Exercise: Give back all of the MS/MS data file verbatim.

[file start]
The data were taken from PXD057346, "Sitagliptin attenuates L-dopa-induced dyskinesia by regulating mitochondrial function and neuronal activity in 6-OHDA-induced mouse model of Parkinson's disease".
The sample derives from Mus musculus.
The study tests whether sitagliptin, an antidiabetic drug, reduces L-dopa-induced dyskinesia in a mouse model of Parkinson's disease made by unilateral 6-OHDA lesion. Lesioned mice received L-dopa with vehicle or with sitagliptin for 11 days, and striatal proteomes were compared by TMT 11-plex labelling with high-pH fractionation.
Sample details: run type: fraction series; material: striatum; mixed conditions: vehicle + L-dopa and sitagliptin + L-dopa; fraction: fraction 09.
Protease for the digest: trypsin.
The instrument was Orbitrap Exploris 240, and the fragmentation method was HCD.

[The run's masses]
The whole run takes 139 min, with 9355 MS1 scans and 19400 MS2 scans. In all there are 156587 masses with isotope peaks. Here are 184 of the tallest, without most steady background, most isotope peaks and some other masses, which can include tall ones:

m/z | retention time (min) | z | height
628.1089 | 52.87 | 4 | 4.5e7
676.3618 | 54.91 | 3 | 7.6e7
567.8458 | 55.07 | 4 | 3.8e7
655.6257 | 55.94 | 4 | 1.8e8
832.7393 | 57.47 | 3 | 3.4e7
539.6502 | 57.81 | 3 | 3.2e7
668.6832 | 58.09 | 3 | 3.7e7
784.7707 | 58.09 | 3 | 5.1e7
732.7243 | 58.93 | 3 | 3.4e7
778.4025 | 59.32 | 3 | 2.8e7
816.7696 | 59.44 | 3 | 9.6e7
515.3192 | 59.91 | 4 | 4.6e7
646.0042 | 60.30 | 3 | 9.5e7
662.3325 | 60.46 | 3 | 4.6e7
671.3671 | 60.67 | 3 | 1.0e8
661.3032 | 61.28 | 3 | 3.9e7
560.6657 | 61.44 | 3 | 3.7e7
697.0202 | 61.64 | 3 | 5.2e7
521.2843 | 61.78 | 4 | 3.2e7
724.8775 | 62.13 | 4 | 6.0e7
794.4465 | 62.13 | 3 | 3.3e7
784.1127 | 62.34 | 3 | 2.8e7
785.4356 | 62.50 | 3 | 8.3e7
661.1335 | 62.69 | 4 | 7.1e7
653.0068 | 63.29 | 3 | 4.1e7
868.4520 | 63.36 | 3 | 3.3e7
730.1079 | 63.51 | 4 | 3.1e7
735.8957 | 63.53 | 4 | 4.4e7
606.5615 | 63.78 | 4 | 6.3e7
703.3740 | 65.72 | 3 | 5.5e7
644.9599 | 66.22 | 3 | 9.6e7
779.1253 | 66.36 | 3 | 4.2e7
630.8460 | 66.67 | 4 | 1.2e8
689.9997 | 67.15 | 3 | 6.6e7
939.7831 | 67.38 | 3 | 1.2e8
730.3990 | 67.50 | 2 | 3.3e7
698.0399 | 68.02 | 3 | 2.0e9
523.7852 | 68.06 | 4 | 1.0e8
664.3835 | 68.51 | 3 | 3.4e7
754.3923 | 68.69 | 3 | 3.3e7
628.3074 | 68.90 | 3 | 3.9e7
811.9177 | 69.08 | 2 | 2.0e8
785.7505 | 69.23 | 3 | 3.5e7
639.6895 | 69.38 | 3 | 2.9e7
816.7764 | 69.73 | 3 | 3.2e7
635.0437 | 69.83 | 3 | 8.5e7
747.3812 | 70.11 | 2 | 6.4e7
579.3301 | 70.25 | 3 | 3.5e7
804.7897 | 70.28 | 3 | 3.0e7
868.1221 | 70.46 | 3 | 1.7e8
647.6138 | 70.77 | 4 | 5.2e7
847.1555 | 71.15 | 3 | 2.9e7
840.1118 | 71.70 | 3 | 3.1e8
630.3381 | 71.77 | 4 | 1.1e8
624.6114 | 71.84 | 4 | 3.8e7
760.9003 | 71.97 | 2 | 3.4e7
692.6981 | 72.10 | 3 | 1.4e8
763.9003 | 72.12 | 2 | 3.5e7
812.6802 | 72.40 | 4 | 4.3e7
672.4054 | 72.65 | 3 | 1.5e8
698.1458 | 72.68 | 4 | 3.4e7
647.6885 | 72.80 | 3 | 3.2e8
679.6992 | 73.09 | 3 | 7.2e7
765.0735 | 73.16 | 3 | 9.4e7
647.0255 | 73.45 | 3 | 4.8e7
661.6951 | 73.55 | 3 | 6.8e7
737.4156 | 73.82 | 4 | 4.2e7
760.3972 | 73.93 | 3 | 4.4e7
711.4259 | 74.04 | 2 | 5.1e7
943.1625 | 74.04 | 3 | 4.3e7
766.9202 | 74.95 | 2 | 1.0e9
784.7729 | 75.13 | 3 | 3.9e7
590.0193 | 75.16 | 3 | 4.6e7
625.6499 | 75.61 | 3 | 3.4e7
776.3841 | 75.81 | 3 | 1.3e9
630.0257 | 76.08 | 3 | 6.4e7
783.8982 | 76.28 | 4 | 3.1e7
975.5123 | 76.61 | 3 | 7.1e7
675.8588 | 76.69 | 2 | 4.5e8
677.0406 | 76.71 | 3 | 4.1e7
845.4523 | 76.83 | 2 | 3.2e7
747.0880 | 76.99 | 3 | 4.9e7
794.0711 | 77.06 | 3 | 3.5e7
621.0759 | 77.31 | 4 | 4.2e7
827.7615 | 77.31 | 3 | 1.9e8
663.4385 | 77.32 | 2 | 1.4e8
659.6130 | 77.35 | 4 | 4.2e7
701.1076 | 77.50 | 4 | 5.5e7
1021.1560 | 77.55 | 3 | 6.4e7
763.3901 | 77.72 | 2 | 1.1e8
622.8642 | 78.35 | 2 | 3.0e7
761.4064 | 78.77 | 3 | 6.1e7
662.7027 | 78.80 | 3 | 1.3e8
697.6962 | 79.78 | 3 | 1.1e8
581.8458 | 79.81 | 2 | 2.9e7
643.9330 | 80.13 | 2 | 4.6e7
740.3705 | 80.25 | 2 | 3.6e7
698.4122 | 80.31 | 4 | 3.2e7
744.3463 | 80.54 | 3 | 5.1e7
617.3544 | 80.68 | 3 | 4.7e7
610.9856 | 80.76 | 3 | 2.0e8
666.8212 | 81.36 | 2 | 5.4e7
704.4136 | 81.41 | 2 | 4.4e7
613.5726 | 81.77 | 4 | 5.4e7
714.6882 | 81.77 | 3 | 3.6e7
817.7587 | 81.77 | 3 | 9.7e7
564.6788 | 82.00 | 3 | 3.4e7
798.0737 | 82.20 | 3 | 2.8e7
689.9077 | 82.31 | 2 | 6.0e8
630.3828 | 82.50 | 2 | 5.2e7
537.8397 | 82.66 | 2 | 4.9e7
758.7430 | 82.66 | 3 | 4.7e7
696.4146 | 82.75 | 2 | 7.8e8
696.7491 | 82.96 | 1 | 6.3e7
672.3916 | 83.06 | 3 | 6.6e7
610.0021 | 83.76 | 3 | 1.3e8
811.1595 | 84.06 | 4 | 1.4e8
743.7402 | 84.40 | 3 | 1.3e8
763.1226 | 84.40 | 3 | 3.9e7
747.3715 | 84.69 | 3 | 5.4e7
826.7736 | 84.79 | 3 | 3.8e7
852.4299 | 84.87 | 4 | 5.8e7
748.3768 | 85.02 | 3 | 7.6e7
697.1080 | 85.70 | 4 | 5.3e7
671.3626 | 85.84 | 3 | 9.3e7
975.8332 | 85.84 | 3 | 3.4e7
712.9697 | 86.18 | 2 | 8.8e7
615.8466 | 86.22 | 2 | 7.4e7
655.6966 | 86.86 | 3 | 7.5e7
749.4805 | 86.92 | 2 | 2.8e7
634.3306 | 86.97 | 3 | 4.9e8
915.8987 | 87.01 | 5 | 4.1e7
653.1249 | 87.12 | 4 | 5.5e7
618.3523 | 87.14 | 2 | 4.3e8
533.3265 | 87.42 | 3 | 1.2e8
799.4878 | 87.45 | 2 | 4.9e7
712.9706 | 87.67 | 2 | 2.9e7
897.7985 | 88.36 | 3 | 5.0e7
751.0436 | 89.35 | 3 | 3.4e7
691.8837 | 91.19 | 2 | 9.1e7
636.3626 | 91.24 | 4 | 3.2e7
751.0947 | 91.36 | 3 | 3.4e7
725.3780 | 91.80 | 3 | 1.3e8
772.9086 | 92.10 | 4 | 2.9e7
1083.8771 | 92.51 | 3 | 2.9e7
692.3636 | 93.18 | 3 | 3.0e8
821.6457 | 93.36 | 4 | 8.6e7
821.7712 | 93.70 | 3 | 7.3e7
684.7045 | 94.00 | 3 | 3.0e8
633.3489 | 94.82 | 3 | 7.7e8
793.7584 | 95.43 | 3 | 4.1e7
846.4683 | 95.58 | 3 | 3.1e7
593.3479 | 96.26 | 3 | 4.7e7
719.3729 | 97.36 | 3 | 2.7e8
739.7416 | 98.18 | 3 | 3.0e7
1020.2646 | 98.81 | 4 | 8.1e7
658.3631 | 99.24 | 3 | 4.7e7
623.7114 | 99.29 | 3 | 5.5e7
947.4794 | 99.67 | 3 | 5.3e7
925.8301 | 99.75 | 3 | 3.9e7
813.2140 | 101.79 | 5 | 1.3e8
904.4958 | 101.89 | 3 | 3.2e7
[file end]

The data were taken from PXD057346, "Sitagliptin attenuates L-dopa-induced dyskinesia by regulating mitochondrial function and neuronal activity in 6-OHDA-induced mouse model of Parkinson's disease".
The sample derives from Mus musculus.
The study tests whether sitagliptin, an antidiabetic drug, reduces L-dopa-induced dyskinesia in a mouse model of Parkinson's disease made by unilateral 6-OHDA lesion. Lesioned mice received L-dopa with vehicle or with sitagliptin for 11 days, and striatal proteomes were compared by TMT 11-plex labelling with high-pH fractionation.
Sample details: run type: fraction series; material: striatum; mixed conditions: vehicle + L-dopa and sitagliptin + L-dopa; fraction: fraction 09.
Protease for the digest: trypsin.
The instrument was Orbitrap Exploris 240, and the fragmentation method was HCD.

[The run's masses]
The whole run takes 139 min, with 9355 MS1 scans and 19400 MS2 scans. In all there are 156587 masses with isotope peaks. Here are 184 of the tallest, without most steady background, most isotope peaks and some other masses, which can include tall ones:

m/z | retention time (min) | z | height
628.1089 | 52.87 | 4 | 4.5e7
676.3618 | 54.91 | 3 | 7.6e7
567.8458 | 55.07 | 4 | 3.8e7
655.6257 | 55.94 | 4 | 1.8e8
832.7393 | 57.47 | 3 | 3.4e7
539.6502 | 57.81 | 3 | 3.2e7
668.6832 | 58.09 | 3 | 3.7e7
784.7707 | 58.09 | 3 | 5.1e7
732.7243 | 58.93 | 3 | 3.4e7
778.4025 | 59.32 | 3 | 2.8e7
816.7696 | 59.44 | 3 | 9.6e7
515.3192 | 59.91 | 4 | 4.6e7
646.0042 | 60.30 | 3 | 9.5e7
662.3325 | 60.46 | 3 | 4.6e7
671.3671 | 60.67 | 3 | 1.0e8
661.3032 | 61.28 | 3 | 3.9e7
560.6657 | 61.44 | 3 | 3.7e7
697.0202 | 61.64 | 3 | 5.2e7
521.2843 | 61.78 | 4 | 3.2e7
724.8775 | 62.13 | 4 | 6.0e7
794.4465 | 62.13 | 3 | 3.3e7
784.1127 | 62.34 | 3 | 2.8e7
785.4356 | 62.50 | 3 | 8.3e7
661.1335 | 62.69 | 4 | 7.1e7
653.0068 | 63.29 | 3 | 4.1e7
868.4520 | 63.36 | 3 | 3.3e7
730.1079 | 63.51 | 4 | 3.1e7
735.8957 | 63.53 | 4 | 4.4e7
606.5615 | 63.78 | 4 | 6.3e7
703.3740 | 65.72 | 3 | 5.5e7
644.9599 | 66.22 | 3 | 9.6e7
779.1253 | 66.36 | 3 | 4.2e7
630.8460 | 66.67 | 4 | 1.2e8
689.9997 | 67.15 | 3 | 6.6e7
939.7831 | 67.38 | 3 | 1.2e8
730.3990 | 67.50 | 2 | 3.3e7
698.0399 | 68.02 | 3 | 2.0e9
523.7852 | 68.06 | 4 | 1.0e8
664.3835 | 68.51 | 3 | 3.4e7
754.3923 | 68.69 | 3 | 3.3e7
628.3074 | 68.90 | 3 | 3.9e7
811.9177 | 69.08 | 2 | 2.0e8
785.7505 | 69.23 | 3 | 3.5e7
639.6895 | 69.38 | 3 | 2.9e7
816.7764 | 69.73 | 3 | 3.2e7
635.0437 | 69.83 | 3 | 8.5e7
747.3812 | 70.11 | 2 | 6.4e7
579.3301 | 70.25 | 3 | 3.5e7
804.7897 | 70.28 | 3 | 3.0e7
868.1221 | 70.46 | 3 | 1.7e8
647.6138 | 70.77 | 4 | 5.2e7
847.1555 | 71.15 | 3 | 2.9e7
840.1118 | 71.70 | 3 | 3.1e8
630.3381 | 71.77 | 4 | 1.1e8
624.6114 | 71.84 | 4 | 3.8e7
760.9003 | 71.97 | 2 | 3.4e7
692.6981 | 72.10 | 3 | 1.4e8
763.9003 | 72.12 | 2 | 3.5e7
812.6802 | 72.40 | 4 | 4.3e7
672.4054 | 72.65 | 3 | 1.5e8
698.1458 | 72.68 | 4 | 3.4e7
647.6885 | 72.80 | 3 | 3.2e8
679.6992 | 73.09 | 3 | 7.2e7
765.0735 | 73.16 | 3 | 9.4e7
647.0255 | 73.45 | 3 | 4.8e7
661.6951 | 73.55 | 3 | 6.8e7
737.4156 | 73.82 | 4 | 4.2e7
760.3972 | 73.93 | 3 | 4.4e7
711.4259 | 74.04 | 2 | 5.1e7
943.1625 | 74.04 | 3 | 4.3e7
766.9202 | 74.95 | 2 | 1.0e9
784.7729 | 75.13 | 3 | 3.9e7
590.0193 | 75.16 | 3 | 4.6e7
625.6499 | 75.61 | 3 | 3.4e7
776.3841 | 75.81 | 3 | 1.3e9
630.0257 | 76.08 | 3 | 6.4e7
783.8982 | 76.28 | 4 | 3.1e7
975.5123 | 76.61 | 3 | 7.1e7
675.8588 | 76.69 | 2 | 4.5e8
677.0406 | 76.71 | 3 | 4.1e7
845.4523 | 76.83 | 2 | 3.2e7
747.0880 | 76.99 | 3 | 4.9e7
794.0711 | 77.06 | 3 | 3.5e7
621.0759 | 77.31 | 4 | 4.2e7
827.7615 | 77.31 | 3 | 1.9e8
663.4385 | 77.32 | 2 | 1.4e8
659.6130 | 77.35 | 4 | 4.2e7
701.1076 | 77.50 | 4 | 5.5e7
1021.1560 | 77.55 | 3 | 6.4e7
763.3901 | 77.72 | 2 | 1.1e8
622.8642 | 78.35 | 2 | 3.0e7
761.4064 | 78.77 | 3 | 6.1e7
662.7027 | 78.80 | 3 | 1.3e8
697.6962 | 79.78 | 3 | 1.1e8
581.8458 | 79.81 | 2 | 2.9e7
643.9330 | 80.13 | 2 | 4.6e7
740.3705 | 80.25 | 2 | 3.6e7
698.4122 | 80.31 | 4 | 3.2e7
744.3463 | 80.54 | 3 | 5.1e7
617.3544 | 80.68 | 3 | 4.7e7
610.9856 | 80.76 | 3 | 2.0e8
666.8212 | 81.36 | 2 | 5.4e7
704.4136 | 81.41 | 2 | 4.4e7
613.5726 | 81.77 | 4 | 5.4e7
714.6882 | 81.77 | 3 | 3.6e7
817.7587 | 81.77 | 3 | 9.7e7
564.6788 | 82.00 | 3 | 3.4e7
798.0737 | 82.20 | 3 | 2.8e7
689.9077 | 82.31 | 2 | 6.0e8
630.3828 | 82.50 | 2 | 5.2e7
537.8397 | 82.66 | 2 | 4.9e7
758.7430 | 82.66 | 3 | 4.7e7
696.4146 | 82.75 | 2 | 7.8e8
696.7491 | 82.96 | 1 | 6.3e7
672.3916 | 83.06 | 3 | 6.6e7
610.0021 | 83.76 | 3 | 1.3e8
811.1595 | 84.06 | 4 | 1.4e8
743.7402 | 84.40 | 3 | 1.3e8
763.1226 | 84.40 | 3 | 3.9e7
747.3715 | 84.69 | 3 | 5.4e7
826.7736 | 84.79 | 3 | 3.8e7
852.4299 | 84.87 | 4 | 5.8e7
748.3768 | 85.02 | 3 | 7.6e7
697.1080 | 85.70 | 4 | 5.3e7
671.3626 | 85.84 | 3 | 9.3e7
975.8332 | 85.84 | 3 | 3.4e7
712.9697 | 86.18 | 2 | 8.8e7
615.8466 | 86.22 | 2 | 7.4e7
655.6966 | 86.86 | 3 | 7.5e7
749.4805 | 86.92 | 2 | 2.8e7
634.3306 | 86.97 | 3 | 4.9e8
915.8987 | 87.01 | 5 | 4.1e7
653.1249 | 87.12 | 4 | 5.5e7
618.3523 | 87.14 | 2 | 4.3e8
533.3265 | 87.42 | 3 | 1.2e8
799.4878 | 87.45 | 2 | 4.9e7
712.9706 | 87.67 | 2 | 2.9e7
897.7985 | 88.36 | 3 | 5.0e7
751.0436 | 89.35 | 3 | 3.4e7
691.8837 | 91.19 | 2 | 9.1e7
636.3626 | 91.24 | 4 | 3.2e7
751.0947 | 91.36 | 3 | 3.4e7
725.3780 | 91.80 | 3 | 1.3e8
772.9086 | 92.10 | 4 | 2.9e7
1083.8771 | 92.51 | 3 | 2.9e7
692.3636 | 93.18 | 3 | 3.0e8
821.6457 | 93.36 | 4 | 8.6e7
821.7712 | 93.70 | 3 | 7.3e7
684.7045 | 94.00 | 3 | 3.0e8
633.3489 | 94.82 | 3 | 7.7e8
793.7584 | 95.43 | 3 | 4.1e7
846.4683 | 95.58 | 3 | 3.1e7
593.3479 | 96.26 | 3 | 4.7e7
719.3729 | 97.36 | 3 | 2.7e8
739.7416 | 98.18 | 3 | 3.0e7
1020.2646 | 98.81 | 4 | 8.1e7
658.3631 | 99.24 | 3 | 4.7e7
623.7114 | 99.29 | 3 | 5.5e7
947.4794 | 99.67 | 3 | 5.3e7
925.8301 | 99.75 | 3 | 3.9e7
813.2140 | 101.79 | 5 | 1.3e8
904.4958 | 101.89 | 3 | 3.2e7